The graphic to right is an online screenshot of a Seattle Times article from Thursday, May 28. The Bellingham Herald reprinted the Times article today, Friday, May 29, in their morning print newspaper. But apparently they could not resist editing the article to remove an especially important and key word: whistleblower. The Herald eliminated “whistleblower” from the first sentence of the Times article but did not indicate on the byline that they had edited Ron Judd, the Seattle Times reporter in Bellingham.
No big deal, some will say. Yet actually, the whole story on Dr. Ming Lin is about his blowing the whistle on St. Joseph Medical Center and its poor-to-the-point-of-dangerous management of their medical staff by allowing them to be exposed to COVID-19 from patients. And while we know that a number of hospital staff did contract COVID-19, St. Joseph Medical Center has refused to let news media or the public know what the relevant numbers are.
Whistleblowing was the reason PeaceHealth (the large corporate owner of St. Joe’s) instructed TeamHealth (the large corporate employer and doctor rental outfit) to terminate Dr. Lin in March. Lin tried to quietly inform hospital management of serious shortcomings and they ignored him. So he went public - something he is allowed by law to do. And they fired him for it. Which is illegal. The Herald opted not to report on the story for days, until it was being reported nationally and internationally by multiple media outlets. Everywhere except in Bellingham.
I subscribe to the digital edition of the Seattle Times for $9 a month - actually $7.96 per four weeks. I also subscribe to the Bellingham Herald digital for $17 a month. The Seattle Times has their reporter cover major stories in Whatcom County and I am often able to read a story in the Times that never appears in the Herald. I subscribe to the Herald because I live here and even car crashes and local business news is important to me. Still, it is sad that our local paper does not report on our local governments, our planning departments’ decisions, our city and county councils, and so much more that is paid for with our property taxes and impacts us. I subscribed to the Herald print edition for decades, until March when we stopped bringing the paper inside because of concerns with COVID-19. So I cancelled the print version and went with digital-only. Then I was informed it would be the same price I was paying for both print and digital. Really?! Over the past year or two Herald subscription prices have been volatile - jumping up by $6 a month with no notice.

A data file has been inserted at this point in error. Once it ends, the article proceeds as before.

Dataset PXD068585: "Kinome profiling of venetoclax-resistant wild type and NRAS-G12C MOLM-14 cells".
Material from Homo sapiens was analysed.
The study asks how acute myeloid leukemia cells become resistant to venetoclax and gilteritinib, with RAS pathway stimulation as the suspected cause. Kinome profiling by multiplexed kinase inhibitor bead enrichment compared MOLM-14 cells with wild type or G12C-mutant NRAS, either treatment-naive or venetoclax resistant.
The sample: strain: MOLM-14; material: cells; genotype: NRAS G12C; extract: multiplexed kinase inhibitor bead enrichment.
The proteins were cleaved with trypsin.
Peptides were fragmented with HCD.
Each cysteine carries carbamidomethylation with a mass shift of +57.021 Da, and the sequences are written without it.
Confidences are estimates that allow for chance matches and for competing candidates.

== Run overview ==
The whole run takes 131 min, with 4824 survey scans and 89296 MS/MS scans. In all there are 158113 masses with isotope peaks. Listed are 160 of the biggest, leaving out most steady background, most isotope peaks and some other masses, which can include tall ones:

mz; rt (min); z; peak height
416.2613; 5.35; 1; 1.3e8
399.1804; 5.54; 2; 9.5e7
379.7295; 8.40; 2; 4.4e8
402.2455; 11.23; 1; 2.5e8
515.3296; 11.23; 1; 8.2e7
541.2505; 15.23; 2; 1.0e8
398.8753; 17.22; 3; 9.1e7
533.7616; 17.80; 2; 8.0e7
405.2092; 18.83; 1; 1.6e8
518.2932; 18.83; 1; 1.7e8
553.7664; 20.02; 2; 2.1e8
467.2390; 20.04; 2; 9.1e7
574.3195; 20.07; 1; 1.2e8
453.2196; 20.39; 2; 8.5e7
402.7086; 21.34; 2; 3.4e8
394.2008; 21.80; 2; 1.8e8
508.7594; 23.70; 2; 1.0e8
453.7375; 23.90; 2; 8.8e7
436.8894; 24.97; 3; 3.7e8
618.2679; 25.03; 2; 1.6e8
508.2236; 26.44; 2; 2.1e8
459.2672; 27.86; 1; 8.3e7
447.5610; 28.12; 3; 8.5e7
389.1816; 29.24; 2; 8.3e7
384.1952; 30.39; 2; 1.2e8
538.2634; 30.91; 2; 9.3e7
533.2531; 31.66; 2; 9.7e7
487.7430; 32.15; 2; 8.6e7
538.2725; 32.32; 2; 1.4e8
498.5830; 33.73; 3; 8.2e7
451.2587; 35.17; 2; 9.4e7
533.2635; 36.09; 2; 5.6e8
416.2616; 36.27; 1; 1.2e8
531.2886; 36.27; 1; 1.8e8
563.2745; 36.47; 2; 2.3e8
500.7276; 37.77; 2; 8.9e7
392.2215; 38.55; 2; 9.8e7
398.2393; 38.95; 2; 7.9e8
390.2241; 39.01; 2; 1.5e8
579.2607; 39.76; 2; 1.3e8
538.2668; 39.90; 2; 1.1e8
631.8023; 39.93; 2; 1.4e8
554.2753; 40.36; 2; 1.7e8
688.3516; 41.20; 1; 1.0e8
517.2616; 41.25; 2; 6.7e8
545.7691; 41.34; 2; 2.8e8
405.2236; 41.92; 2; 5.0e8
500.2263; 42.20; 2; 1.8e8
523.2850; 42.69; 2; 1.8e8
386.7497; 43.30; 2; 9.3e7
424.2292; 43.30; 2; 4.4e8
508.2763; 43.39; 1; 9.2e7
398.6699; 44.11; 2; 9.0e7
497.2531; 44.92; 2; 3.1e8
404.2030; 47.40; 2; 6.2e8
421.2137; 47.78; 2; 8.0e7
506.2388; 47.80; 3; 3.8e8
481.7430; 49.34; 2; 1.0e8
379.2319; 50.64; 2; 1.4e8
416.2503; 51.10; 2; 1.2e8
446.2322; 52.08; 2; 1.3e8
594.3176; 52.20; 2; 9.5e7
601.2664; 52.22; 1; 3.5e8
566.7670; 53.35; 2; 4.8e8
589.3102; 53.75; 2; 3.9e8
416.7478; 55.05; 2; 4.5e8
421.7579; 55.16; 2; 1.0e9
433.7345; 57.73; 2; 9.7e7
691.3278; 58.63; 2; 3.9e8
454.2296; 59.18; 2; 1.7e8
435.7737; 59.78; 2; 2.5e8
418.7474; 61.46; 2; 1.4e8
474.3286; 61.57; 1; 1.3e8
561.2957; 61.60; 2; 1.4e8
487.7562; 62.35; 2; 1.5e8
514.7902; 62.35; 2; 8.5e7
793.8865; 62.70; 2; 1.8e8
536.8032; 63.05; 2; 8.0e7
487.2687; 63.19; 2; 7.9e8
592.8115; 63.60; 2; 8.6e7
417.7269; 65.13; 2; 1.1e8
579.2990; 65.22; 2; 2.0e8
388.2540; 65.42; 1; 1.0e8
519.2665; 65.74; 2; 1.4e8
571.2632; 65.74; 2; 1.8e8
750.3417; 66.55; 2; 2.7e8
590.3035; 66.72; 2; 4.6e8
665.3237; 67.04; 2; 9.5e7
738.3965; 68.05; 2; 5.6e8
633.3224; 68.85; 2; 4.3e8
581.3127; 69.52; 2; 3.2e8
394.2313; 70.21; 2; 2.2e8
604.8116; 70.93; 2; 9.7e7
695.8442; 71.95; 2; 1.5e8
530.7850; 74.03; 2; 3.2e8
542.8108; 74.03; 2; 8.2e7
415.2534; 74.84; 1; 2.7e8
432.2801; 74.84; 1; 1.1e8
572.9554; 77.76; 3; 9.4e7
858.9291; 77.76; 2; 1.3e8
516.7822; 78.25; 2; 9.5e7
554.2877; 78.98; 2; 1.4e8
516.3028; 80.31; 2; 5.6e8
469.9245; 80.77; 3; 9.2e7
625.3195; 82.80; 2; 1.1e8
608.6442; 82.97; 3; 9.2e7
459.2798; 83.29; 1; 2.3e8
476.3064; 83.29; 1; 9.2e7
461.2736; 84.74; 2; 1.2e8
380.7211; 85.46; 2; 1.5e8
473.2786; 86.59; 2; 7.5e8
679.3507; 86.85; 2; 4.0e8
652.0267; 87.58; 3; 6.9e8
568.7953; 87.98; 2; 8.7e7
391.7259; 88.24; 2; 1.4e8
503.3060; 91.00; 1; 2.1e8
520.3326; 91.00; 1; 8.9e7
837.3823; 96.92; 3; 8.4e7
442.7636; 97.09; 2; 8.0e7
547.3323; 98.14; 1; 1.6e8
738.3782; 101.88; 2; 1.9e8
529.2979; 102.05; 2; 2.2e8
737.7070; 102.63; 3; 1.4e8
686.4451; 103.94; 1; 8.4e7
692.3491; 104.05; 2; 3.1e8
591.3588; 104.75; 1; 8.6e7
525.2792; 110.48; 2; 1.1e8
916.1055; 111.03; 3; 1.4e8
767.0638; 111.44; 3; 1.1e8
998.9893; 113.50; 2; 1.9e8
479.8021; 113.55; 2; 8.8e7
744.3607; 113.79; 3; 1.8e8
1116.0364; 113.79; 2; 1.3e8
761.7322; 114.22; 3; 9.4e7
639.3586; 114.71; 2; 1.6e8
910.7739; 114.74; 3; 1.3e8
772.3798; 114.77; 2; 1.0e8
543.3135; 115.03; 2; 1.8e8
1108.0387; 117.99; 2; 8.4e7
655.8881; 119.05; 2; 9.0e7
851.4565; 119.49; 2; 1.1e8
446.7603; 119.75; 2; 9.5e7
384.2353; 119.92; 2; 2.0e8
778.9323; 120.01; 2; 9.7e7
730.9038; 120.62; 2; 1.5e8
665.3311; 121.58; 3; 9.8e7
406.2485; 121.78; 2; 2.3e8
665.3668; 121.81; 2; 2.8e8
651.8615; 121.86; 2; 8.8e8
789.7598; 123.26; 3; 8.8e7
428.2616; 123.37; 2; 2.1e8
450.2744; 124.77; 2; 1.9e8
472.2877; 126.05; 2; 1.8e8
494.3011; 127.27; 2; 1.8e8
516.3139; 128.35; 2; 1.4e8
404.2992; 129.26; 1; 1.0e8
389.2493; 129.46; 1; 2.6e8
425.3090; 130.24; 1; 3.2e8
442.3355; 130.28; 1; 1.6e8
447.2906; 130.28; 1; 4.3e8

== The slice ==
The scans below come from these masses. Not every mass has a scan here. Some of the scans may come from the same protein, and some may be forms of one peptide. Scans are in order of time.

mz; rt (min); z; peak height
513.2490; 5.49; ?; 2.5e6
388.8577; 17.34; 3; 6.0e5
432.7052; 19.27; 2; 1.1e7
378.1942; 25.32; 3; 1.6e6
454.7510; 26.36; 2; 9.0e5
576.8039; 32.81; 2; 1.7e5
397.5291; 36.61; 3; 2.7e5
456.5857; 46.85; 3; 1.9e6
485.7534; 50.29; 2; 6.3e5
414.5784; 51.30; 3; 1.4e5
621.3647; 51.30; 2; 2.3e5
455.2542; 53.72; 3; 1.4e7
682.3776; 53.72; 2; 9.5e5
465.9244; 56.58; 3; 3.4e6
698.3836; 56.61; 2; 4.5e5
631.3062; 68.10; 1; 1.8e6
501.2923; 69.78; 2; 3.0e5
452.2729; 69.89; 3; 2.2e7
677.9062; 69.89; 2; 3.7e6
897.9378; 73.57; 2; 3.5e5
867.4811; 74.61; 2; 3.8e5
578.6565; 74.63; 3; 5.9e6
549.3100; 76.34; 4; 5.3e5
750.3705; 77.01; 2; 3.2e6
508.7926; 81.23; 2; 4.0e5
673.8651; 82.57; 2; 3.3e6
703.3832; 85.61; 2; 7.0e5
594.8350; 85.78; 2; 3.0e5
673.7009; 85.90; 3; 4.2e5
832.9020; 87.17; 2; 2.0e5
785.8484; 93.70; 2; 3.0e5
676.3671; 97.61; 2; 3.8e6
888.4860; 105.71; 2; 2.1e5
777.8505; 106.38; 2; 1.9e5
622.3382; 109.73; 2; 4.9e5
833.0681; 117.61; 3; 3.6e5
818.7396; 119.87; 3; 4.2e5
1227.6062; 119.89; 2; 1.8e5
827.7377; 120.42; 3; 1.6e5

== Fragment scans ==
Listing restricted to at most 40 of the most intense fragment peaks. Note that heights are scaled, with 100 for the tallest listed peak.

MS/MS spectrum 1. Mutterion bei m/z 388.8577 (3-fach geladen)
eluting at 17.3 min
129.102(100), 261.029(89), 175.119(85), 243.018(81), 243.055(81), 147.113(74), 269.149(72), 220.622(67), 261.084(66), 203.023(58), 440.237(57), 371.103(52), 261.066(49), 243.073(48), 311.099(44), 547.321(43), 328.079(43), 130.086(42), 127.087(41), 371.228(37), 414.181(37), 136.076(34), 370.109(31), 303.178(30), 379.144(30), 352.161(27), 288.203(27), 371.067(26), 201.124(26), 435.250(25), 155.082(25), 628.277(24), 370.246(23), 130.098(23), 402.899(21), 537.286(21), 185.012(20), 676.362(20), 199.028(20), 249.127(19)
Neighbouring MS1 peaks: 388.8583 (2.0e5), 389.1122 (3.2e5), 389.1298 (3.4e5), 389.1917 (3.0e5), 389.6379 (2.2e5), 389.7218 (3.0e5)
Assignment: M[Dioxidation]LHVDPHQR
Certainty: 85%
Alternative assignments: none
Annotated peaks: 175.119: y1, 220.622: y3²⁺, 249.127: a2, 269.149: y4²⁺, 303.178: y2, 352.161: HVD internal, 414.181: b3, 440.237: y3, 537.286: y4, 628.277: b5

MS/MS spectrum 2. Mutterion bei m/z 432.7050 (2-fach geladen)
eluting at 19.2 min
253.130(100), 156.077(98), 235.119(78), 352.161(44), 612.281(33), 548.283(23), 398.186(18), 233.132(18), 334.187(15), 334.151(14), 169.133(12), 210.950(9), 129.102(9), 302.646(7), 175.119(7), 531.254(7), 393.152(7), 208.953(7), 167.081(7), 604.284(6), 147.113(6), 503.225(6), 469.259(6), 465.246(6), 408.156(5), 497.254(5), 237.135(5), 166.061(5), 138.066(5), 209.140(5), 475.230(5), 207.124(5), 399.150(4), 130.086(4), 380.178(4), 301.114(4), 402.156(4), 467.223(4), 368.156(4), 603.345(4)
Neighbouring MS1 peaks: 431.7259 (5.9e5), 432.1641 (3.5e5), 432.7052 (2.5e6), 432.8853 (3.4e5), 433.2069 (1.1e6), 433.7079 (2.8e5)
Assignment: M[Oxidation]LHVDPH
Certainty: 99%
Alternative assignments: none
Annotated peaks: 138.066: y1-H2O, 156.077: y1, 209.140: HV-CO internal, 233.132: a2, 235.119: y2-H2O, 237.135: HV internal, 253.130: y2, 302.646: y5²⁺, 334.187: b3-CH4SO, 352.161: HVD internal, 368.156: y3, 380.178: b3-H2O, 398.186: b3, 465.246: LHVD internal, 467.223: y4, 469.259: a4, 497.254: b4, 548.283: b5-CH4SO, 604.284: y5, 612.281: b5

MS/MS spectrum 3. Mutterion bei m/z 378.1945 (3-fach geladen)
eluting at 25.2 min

Subscribing to the Bellingham Herald is like buying a plane ticket; the person sitting next to you may have paid half what you paid. So, I was not surprised to learn that digital prices could be conveniently matched to what I was paying for both the print paper delivered to my home and online access. Such is the Herald.
Meanwhile, Dr. Ming Lin is working today and for the next week or more in South Dakota, on the Rosebud Indian Reservation, the home of the Lakota/Sioux, at their Medical Center. I asked him for a photo of himself there and he sent me this little snapshot. He is providing medical care where it is needed and appreciated.
Northwest Citizen does not pretend to compete with nor replace professional media, like the Herald. But we do serve the mission of nudging and prodding them into covering important local issues. And we try to fully report on issues, especially on development planning, that the Herald ignores almost totally.